This is a powerful statement, isn’t it? You may not like to hear this, but it has to happen. Think about it – if your child never experiences failure, how will they ever learn how to persevere? How will they learn how to overcome obstacles? I hear all the time how the millennial generation is entitled and lacks the work ethic of its predecessors. Truth is, it is 100% our fault. We have sheltered our children to the point where it is expected that we will help them succeed doing whatever they do, because we don’t want to see their feelings get hurt.
I remember when my first born son was two years old, and he fell down the stairs at my parent’s house. My wife being who she is and this being her first child, while I was waiting for our son to get up on his own, she pushed me aside and immediately grabbed him. She literally pushed me over. (Side note, when a mom is on a mission, get out of the way!) What was interesting is that he cried – not from the fall, but from watching my wife’s response. My wife should have have allowed our son to get up on his own, which he would have done if she had let him.
I know to some, this may seem mean or cruel; but this is the problem we have in today’s society: We continue to pick up the kids when they fall to protect them from any kind of pain, discomfort, or disappointment. As a result, when things get tough, our children don’t have the mental fortitude to handle adversity. It is a detriment to our society and future generations.
I have taught Taekwondo for over 30 years, and have seen many phases in teaching. When I originally trained, the philosophy was fight or flight. It was tough, hardcore, and we worked harder than we thought we could. I remember having to run up and down a gravel road in bare feet with dogs chasing us. It was crazy and definitely would not fly in today’s world. As a result of this kind of training, my training parters and I became elite fighters and martial artists. Not many people continued their training back then because it was so rough and rigorous.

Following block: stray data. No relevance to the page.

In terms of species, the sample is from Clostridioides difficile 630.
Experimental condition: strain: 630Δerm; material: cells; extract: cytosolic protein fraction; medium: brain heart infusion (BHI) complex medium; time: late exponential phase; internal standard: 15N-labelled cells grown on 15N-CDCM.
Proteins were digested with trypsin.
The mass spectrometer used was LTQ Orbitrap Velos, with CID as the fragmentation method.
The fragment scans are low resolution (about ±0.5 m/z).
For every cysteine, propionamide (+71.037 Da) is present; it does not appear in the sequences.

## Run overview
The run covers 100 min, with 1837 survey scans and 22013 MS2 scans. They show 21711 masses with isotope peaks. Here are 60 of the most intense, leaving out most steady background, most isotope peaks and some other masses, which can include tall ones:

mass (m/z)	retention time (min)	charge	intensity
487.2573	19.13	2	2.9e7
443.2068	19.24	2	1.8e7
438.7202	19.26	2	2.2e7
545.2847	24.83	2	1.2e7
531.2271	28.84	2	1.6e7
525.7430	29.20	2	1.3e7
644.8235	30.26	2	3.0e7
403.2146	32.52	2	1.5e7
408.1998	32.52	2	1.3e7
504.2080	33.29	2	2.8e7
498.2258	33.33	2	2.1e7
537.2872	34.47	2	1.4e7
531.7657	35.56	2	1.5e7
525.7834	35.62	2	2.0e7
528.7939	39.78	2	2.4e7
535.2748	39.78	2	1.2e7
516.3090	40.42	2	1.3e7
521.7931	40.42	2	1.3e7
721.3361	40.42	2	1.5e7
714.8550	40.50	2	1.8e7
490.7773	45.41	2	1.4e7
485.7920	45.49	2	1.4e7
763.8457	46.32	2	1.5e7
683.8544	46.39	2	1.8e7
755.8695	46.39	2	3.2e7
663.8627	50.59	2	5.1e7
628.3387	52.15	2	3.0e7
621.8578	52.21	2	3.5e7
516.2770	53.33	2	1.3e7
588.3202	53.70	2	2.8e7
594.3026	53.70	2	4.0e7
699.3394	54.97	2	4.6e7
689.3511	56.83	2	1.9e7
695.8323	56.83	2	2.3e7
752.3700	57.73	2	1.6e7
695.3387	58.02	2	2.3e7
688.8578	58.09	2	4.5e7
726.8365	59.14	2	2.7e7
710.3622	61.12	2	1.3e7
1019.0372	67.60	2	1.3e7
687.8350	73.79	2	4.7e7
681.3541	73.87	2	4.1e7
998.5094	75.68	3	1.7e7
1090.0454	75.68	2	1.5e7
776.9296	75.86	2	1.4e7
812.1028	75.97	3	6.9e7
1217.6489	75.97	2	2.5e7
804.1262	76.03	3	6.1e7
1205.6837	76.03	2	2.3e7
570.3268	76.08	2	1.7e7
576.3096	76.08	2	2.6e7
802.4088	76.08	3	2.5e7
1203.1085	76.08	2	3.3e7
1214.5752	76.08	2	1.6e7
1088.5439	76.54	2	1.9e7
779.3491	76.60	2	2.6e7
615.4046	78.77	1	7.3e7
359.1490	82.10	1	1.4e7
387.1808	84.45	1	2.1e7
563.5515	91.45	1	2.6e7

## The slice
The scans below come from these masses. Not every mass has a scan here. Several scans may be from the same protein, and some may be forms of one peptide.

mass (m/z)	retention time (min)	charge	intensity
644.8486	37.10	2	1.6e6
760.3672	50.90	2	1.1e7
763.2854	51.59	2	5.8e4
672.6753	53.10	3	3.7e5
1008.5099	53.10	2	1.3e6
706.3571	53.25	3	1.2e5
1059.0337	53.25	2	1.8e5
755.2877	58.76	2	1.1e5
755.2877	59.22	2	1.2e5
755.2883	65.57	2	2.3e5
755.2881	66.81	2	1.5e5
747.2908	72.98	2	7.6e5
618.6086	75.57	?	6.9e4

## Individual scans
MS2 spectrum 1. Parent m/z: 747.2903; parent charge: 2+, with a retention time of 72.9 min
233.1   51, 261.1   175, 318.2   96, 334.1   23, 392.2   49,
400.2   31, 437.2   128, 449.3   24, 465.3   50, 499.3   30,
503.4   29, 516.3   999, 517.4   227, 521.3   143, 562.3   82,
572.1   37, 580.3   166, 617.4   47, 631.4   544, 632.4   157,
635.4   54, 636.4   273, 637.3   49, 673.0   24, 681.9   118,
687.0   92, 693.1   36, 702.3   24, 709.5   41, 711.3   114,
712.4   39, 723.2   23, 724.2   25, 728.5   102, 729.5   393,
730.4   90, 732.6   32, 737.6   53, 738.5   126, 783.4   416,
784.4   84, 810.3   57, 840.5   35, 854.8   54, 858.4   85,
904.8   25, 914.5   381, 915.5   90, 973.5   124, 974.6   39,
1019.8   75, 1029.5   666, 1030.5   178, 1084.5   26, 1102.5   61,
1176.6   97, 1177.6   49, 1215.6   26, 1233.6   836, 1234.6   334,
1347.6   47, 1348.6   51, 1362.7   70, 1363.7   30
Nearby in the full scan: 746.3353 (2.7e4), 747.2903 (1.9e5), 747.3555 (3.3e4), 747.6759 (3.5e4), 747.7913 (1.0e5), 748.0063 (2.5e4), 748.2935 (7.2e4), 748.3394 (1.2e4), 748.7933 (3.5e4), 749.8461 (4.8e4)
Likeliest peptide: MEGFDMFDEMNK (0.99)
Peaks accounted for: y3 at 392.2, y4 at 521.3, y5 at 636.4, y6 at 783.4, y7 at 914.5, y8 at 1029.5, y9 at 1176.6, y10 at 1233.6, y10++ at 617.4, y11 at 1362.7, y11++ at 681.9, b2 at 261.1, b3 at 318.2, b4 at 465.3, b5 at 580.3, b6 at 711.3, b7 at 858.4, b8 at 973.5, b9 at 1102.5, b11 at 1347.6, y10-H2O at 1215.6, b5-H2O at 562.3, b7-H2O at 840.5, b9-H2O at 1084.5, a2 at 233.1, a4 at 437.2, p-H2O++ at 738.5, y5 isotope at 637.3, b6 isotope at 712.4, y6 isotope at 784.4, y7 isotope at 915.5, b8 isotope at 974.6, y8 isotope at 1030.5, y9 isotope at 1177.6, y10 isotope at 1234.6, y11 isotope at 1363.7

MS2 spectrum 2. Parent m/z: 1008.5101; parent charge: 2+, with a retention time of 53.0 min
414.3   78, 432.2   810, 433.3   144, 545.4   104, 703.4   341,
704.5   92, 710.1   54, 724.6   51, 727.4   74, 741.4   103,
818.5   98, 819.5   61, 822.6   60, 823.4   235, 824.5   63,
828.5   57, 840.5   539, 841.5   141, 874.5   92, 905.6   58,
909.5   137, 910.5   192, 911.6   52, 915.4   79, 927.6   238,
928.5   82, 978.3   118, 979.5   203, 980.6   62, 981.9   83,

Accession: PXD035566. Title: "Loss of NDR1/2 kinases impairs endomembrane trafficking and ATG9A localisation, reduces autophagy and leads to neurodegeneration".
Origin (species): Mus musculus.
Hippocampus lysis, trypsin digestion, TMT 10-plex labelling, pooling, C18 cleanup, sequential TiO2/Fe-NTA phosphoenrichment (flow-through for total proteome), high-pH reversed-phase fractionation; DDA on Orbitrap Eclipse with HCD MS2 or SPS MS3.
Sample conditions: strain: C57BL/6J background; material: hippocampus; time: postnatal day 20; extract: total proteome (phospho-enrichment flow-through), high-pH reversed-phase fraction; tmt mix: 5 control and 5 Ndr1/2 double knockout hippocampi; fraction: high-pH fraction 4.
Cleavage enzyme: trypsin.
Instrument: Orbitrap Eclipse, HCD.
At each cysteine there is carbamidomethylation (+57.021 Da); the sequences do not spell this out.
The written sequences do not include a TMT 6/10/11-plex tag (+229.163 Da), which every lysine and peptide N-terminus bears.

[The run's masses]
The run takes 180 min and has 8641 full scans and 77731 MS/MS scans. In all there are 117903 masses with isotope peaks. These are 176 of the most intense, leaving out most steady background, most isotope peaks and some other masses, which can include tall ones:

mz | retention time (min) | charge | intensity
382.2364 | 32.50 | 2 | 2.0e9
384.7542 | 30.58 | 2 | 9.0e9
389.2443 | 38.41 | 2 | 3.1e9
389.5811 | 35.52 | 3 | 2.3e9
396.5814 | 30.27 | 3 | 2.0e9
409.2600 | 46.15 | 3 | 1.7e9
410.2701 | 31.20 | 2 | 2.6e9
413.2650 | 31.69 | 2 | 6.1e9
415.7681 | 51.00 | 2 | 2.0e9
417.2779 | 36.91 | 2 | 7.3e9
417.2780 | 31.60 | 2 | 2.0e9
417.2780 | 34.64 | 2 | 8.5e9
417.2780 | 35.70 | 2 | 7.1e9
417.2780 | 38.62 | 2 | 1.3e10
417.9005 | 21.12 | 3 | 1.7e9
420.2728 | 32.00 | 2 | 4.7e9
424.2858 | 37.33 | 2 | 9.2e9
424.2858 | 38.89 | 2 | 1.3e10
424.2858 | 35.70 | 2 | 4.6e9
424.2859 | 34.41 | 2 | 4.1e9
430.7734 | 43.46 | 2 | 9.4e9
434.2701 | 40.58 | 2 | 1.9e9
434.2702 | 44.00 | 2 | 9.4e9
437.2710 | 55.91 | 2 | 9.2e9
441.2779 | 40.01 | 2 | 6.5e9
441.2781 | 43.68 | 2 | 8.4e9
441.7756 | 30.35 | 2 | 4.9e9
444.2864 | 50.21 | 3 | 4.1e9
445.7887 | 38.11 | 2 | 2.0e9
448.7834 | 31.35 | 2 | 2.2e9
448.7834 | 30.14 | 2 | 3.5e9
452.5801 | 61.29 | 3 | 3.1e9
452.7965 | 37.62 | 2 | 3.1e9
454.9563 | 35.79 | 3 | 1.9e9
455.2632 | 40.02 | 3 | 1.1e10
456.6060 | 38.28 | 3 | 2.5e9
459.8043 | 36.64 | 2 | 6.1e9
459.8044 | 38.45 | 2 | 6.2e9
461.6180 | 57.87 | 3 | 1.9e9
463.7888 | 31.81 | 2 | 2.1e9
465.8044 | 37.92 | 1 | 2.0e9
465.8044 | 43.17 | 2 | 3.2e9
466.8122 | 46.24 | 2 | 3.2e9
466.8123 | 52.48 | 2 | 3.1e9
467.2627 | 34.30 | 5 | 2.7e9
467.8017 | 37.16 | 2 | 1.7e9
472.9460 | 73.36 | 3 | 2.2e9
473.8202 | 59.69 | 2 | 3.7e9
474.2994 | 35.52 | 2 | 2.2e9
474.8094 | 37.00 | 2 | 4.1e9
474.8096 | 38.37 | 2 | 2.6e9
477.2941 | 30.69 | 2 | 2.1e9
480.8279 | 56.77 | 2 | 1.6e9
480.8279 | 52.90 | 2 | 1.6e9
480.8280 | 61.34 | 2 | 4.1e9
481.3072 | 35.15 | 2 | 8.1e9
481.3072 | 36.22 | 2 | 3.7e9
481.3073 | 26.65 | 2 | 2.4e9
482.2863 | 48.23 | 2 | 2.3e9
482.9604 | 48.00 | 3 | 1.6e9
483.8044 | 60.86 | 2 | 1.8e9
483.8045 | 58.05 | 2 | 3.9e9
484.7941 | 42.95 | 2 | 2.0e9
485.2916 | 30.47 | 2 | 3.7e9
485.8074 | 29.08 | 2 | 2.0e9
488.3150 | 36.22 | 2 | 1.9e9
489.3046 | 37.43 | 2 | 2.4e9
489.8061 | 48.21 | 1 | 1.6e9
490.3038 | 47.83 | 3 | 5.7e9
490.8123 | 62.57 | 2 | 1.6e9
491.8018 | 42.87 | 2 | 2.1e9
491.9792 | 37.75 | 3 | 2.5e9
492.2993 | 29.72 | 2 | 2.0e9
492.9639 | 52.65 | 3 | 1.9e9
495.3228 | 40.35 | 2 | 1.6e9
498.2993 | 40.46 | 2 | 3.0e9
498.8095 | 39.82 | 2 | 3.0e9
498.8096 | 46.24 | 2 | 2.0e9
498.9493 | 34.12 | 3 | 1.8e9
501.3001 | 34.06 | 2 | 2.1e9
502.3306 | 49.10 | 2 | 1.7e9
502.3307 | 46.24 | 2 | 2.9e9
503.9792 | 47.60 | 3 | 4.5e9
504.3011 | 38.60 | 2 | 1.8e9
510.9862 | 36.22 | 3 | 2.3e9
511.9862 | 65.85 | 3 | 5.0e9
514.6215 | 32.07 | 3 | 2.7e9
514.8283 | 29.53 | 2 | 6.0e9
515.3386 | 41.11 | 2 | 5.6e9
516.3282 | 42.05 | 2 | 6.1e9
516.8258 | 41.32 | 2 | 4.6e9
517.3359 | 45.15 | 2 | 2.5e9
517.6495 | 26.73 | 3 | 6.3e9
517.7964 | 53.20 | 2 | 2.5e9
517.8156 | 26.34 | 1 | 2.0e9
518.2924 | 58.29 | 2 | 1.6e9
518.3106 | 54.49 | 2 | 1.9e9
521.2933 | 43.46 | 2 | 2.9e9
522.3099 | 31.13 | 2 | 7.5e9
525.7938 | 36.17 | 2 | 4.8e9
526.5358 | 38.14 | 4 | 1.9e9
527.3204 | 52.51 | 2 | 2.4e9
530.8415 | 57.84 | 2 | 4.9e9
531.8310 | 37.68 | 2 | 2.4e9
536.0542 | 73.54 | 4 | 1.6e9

Then came the beginning of the end. We started overcompensating by becoming too sensitive to everyone’s feelings. We stopped being tough, and children started learning the techniques but not learning the skills required to be truly great martial artists. They trained as hard as the instructors trained them, and we were careful to not hurt anyone’s feelings so that the students wouldn’t quit. After all, it is a business, and we had to stay in business. We wanted everyone to feel good about themselves, which is incredibly important, but it was at the expense of them not being able to handle defeat. To give you a perfect example, when we had four students per division in a tournament, we went out of our way to ensure everyone won a medal. And we even went as far as to mask who was first and who was last. As I look retrospectively, I realize that we did not challenge these competitors enough and promoted the “Everyone is a winner” mentality, which is absolutely not reality. Our job is to let children experience failure and show them how to cope, learn and grow from it, and then move forward. Learn that disappointment and frustration are a natural part of life, but they can still carry on positively despite this. That is what martial arts should do for everyone.
Things need to change now. It is time to challenge children and help them use these skills to be successful in life. I believe parents are on the same page. Recently, I was facilitating a belt testing, and I asked the parents if it is okay if we challenge their children more. All the parents raised their hands in agreement. I then asked if it is okay if their children experience failure every once in a while, and again the parents proceeded to raise their hands even higher. I explained that it is extremely important that all students learn to be comfortable being uncomfortable so they can get mentally stronger. If they fall, which they will, they need to learn how to get back up and try it again. If they fail, they need work harder until they achieve and accomplish what they set out to do. More than anything, this is the essence and meaning of martial arts.